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Old 03-16-2011, 08:58 PM   #9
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All of these are widely known and, if you believe in the efficiency (as opposed to rationality which is an entirely different issue) of markets, should already be priced into the markets.
I don't. And if anyone knows that al-Qaeda will commit a terrorist act in the USA on 9/11/11 they should speak up now and not keep quiet and incorporate that information in to their stock market investments.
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Old 03-16-2011, 10:13 PM   #10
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I don't. And if anyone knows that al-Qaeda will commit a terrorist act in the USA on 9/11/11 they should speak up now and not keep quiet and incorporate that information in to their stock market investments.
I tend to view markets as being somewhat efficient (but well short of perfect) in terms of disseminating publically available information which is relevant to determining prices and at matching buyers and sellers. In other respects I do not believe that markets are very efficient at all.

Also, even if markets were perfectly efficient in all respects (which they are not) efficiency does not imply (i) that markets are rational (they're not) or (ii) that perfectly efficient markets would result in all market participants forming identical views as to the relevance of available information or (iii) that known information would enable us to predict future price movements (today's market prices are at least partly a function of future expectations which, by definition, cannot be known).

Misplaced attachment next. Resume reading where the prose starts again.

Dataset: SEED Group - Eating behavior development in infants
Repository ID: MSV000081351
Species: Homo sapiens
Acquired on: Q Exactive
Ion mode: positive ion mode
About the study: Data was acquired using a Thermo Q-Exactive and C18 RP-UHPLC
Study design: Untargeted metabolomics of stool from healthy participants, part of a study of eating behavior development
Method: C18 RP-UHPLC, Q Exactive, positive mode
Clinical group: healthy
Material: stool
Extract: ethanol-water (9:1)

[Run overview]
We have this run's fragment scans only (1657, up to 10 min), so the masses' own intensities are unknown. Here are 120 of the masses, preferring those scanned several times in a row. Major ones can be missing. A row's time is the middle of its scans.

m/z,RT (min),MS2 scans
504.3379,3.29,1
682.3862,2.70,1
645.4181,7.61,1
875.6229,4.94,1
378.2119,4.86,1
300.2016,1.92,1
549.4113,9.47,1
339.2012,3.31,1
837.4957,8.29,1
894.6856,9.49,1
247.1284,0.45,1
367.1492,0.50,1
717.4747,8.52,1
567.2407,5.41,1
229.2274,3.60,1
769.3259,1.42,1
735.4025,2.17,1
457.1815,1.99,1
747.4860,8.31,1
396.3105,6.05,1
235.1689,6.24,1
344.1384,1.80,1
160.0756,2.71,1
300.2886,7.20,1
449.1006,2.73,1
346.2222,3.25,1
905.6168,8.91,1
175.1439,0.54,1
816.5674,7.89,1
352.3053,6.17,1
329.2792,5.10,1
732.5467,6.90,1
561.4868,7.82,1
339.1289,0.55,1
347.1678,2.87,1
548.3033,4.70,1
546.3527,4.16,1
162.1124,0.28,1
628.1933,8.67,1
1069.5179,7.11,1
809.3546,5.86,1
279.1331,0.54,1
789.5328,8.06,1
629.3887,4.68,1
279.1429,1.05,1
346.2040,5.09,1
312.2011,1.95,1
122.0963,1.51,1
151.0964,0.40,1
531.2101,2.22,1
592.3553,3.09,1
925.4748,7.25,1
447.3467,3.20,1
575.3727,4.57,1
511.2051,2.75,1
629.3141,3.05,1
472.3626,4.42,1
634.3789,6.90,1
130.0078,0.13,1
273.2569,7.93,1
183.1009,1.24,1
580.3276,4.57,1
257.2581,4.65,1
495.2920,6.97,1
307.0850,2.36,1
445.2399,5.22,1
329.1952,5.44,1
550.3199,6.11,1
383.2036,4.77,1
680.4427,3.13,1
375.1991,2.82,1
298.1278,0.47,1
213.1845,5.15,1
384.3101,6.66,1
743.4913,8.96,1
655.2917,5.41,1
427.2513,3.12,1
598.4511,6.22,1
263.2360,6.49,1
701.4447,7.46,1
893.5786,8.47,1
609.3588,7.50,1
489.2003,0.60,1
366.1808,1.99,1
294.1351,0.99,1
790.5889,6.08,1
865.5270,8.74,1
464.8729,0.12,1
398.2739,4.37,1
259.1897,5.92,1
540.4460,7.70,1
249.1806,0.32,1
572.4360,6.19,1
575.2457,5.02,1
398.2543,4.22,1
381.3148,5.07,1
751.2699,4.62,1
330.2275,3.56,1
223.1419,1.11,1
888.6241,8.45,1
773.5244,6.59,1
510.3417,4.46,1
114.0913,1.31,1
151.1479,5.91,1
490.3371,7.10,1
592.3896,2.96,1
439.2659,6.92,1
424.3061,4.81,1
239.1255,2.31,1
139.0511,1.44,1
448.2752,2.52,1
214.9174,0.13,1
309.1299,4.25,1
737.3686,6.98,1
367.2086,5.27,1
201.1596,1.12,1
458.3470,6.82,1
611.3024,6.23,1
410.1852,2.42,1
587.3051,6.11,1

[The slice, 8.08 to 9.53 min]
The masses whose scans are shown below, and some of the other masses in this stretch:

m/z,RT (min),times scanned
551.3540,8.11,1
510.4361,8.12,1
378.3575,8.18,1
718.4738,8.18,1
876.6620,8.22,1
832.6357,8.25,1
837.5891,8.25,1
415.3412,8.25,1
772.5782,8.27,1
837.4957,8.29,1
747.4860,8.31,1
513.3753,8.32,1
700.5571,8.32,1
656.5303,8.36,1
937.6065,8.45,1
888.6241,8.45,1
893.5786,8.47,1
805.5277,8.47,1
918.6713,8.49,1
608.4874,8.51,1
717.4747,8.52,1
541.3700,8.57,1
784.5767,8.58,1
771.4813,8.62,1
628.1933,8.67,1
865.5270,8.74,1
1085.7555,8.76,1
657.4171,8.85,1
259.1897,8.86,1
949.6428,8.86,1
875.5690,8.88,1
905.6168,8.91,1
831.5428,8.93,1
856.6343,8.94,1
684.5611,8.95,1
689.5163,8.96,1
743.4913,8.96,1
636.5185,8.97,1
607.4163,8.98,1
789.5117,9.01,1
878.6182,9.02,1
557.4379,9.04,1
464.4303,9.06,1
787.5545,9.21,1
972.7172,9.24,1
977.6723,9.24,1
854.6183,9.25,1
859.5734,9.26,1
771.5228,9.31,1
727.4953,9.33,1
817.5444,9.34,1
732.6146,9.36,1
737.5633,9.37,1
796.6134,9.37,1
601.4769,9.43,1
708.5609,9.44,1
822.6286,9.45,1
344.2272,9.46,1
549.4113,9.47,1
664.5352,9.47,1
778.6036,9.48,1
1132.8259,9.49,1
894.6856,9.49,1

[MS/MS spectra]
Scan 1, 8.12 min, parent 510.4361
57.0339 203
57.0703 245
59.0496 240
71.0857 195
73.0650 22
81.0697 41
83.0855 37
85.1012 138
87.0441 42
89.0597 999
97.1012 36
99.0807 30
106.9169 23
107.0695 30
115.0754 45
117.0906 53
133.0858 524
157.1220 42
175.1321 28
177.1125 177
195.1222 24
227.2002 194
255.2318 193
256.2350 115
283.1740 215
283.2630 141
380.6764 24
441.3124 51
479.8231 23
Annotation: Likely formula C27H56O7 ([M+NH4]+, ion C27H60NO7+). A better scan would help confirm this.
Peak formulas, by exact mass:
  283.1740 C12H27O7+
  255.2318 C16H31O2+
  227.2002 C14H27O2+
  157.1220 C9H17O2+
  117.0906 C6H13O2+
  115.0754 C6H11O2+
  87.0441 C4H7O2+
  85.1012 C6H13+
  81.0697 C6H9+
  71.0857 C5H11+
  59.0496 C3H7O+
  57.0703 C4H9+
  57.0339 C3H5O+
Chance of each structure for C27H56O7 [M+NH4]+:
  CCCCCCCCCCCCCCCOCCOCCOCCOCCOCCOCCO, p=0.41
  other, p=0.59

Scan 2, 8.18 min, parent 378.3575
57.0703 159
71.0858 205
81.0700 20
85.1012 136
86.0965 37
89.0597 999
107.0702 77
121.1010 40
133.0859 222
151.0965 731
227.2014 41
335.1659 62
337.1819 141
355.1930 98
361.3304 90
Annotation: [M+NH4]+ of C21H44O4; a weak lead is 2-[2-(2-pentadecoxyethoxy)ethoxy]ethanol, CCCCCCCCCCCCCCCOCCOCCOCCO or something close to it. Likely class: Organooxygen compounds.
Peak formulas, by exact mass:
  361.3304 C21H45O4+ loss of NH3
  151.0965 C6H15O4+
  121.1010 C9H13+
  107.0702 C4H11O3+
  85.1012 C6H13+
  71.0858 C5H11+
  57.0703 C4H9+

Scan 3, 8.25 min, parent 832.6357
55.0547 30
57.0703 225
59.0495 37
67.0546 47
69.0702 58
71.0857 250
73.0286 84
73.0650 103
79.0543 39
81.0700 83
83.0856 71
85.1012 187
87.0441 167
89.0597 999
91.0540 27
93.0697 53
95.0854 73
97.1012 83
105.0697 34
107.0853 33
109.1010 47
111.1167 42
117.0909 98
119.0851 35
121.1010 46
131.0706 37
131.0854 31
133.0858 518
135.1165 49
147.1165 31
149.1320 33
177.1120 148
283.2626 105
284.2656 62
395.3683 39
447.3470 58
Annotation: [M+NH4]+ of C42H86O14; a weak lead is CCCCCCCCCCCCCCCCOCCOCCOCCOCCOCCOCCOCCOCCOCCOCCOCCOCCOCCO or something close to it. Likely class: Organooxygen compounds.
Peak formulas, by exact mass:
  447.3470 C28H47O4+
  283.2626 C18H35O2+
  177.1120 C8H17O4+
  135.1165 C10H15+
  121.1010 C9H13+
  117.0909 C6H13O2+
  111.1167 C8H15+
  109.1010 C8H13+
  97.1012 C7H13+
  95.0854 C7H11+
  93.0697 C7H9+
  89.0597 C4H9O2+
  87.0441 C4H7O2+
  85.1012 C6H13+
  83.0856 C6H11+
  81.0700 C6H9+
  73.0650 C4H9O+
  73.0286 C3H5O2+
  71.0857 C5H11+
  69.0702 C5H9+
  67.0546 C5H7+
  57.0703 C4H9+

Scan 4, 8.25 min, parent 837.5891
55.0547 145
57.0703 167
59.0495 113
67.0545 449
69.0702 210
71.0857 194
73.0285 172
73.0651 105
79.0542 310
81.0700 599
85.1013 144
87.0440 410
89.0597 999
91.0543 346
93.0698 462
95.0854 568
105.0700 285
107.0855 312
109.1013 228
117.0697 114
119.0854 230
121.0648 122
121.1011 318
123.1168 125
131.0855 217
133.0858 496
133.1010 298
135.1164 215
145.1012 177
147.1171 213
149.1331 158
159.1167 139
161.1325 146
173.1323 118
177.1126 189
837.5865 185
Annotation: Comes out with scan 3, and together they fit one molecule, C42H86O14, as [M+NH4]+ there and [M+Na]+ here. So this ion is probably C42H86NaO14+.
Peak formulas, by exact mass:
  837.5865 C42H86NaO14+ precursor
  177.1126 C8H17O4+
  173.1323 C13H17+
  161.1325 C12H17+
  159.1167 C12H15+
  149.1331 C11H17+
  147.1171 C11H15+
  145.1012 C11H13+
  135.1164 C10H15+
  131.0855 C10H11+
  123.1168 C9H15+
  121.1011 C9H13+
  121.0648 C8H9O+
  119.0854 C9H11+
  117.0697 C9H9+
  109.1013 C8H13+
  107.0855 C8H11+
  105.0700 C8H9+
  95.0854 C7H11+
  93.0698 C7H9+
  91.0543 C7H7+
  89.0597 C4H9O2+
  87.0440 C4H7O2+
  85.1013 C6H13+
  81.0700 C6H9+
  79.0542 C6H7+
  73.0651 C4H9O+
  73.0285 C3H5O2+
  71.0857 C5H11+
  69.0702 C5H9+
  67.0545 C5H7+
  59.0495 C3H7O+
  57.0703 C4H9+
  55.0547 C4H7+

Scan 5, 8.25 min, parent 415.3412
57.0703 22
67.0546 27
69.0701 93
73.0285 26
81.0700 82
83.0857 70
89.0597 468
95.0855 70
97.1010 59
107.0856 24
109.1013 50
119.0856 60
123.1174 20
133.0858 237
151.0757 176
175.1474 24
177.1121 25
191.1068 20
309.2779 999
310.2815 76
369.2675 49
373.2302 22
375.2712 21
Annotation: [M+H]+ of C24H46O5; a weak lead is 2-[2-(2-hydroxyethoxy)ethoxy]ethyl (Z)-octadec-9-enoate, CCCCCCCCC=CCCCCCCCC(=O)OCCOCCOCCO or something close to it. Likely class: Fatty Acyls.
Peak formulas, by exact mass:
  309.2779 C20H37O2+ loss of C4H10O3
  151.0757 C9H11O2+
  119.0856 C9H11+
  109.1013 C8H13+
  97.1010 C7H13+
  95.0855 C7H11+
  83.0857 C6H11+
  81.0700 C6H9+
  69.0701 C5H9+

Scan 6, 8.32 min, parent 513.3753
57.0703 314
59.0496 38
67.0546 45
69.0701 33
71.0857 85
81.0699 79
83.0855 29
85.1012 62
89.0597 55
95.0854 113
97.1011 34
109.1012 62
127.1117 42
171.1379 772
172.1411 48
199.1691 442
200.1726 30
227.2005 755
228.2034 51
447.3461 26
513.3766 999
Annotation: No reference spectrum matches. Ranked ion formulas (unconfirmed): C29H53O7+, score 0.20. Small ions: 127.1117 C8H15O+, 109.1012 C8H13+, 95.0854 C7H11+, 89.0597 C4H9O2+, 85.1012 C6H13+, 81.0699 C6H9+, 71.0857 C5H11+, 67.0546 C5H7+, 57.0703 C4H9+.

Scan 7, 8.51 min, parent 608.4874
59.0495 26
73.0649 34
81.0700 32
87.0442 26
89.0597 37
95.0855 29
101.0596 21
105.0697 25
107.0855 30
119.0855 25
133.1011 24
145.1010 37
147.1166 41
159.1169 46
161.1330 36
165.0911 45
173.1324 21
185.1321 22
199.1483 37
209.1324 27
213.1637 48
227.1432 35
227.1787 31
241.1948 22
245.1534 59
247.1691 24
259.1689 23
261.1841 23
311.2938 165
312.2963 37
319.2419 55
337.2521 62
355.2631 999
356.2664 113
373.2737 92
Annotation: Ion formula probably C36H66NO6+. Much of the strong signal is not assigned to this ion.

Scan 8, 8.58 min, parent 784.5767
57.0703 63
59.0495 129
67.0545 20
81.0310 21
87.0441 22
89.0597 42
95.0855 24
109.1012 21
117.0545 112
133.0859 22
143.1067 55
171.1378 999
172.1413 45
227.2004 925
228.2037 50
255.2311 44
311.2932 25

As a side note, if markets "hate uncertainty", should it follow that we, as investors, should equate uncertainty with opportunity?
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Old 03-16-2011, 10:38 PM   #11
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I tend to view markets as being somewhat efficient (but well short of perfect) in terms of disseminating publically available information which is relevant to determining prices and at matching buyers and sellers. In other respects I do not believe that markets are very efficient at all.

Also, even if markets were perfectly efficient in all respects (which they are not) efficiency does not imply (i) that markets are rational (they're not) or (ii) that perfectly efficient markets would result in all market participants forming identical views as to the relevance of available information or (iii) that known information would enable us to predict future price movements (today's market prices are at least partly a function of future expectations which, by definition, cannot be known).
I think the key aspect of the theory i.e. the market is aware of information and incorporates it into the stock price - one way or another - is flawed or at best unprovable. Think of the number of people that are working, know the 'information' but regardless continue to make regular monthly purchases. Or, those just adjust their Asset Allocation regardless of the 'information'

Compared to the total number of shares outstanding, it takes very few to move the stock market.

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As a side note, if markets "hate uncertainty", should it follow that we, as investors, should equate uncertainty with opportunity?
Should "investor" be trader?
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Old 03-17-2011, 02:19 AM   #12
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For those of you with a sufficiently long term horizon, today's market is indeed a buying opportunity.*



*Unless it is actually the beginning of the next stage in the generation long secular bear market.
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Old 03-17-2011, 04:45 AM   #13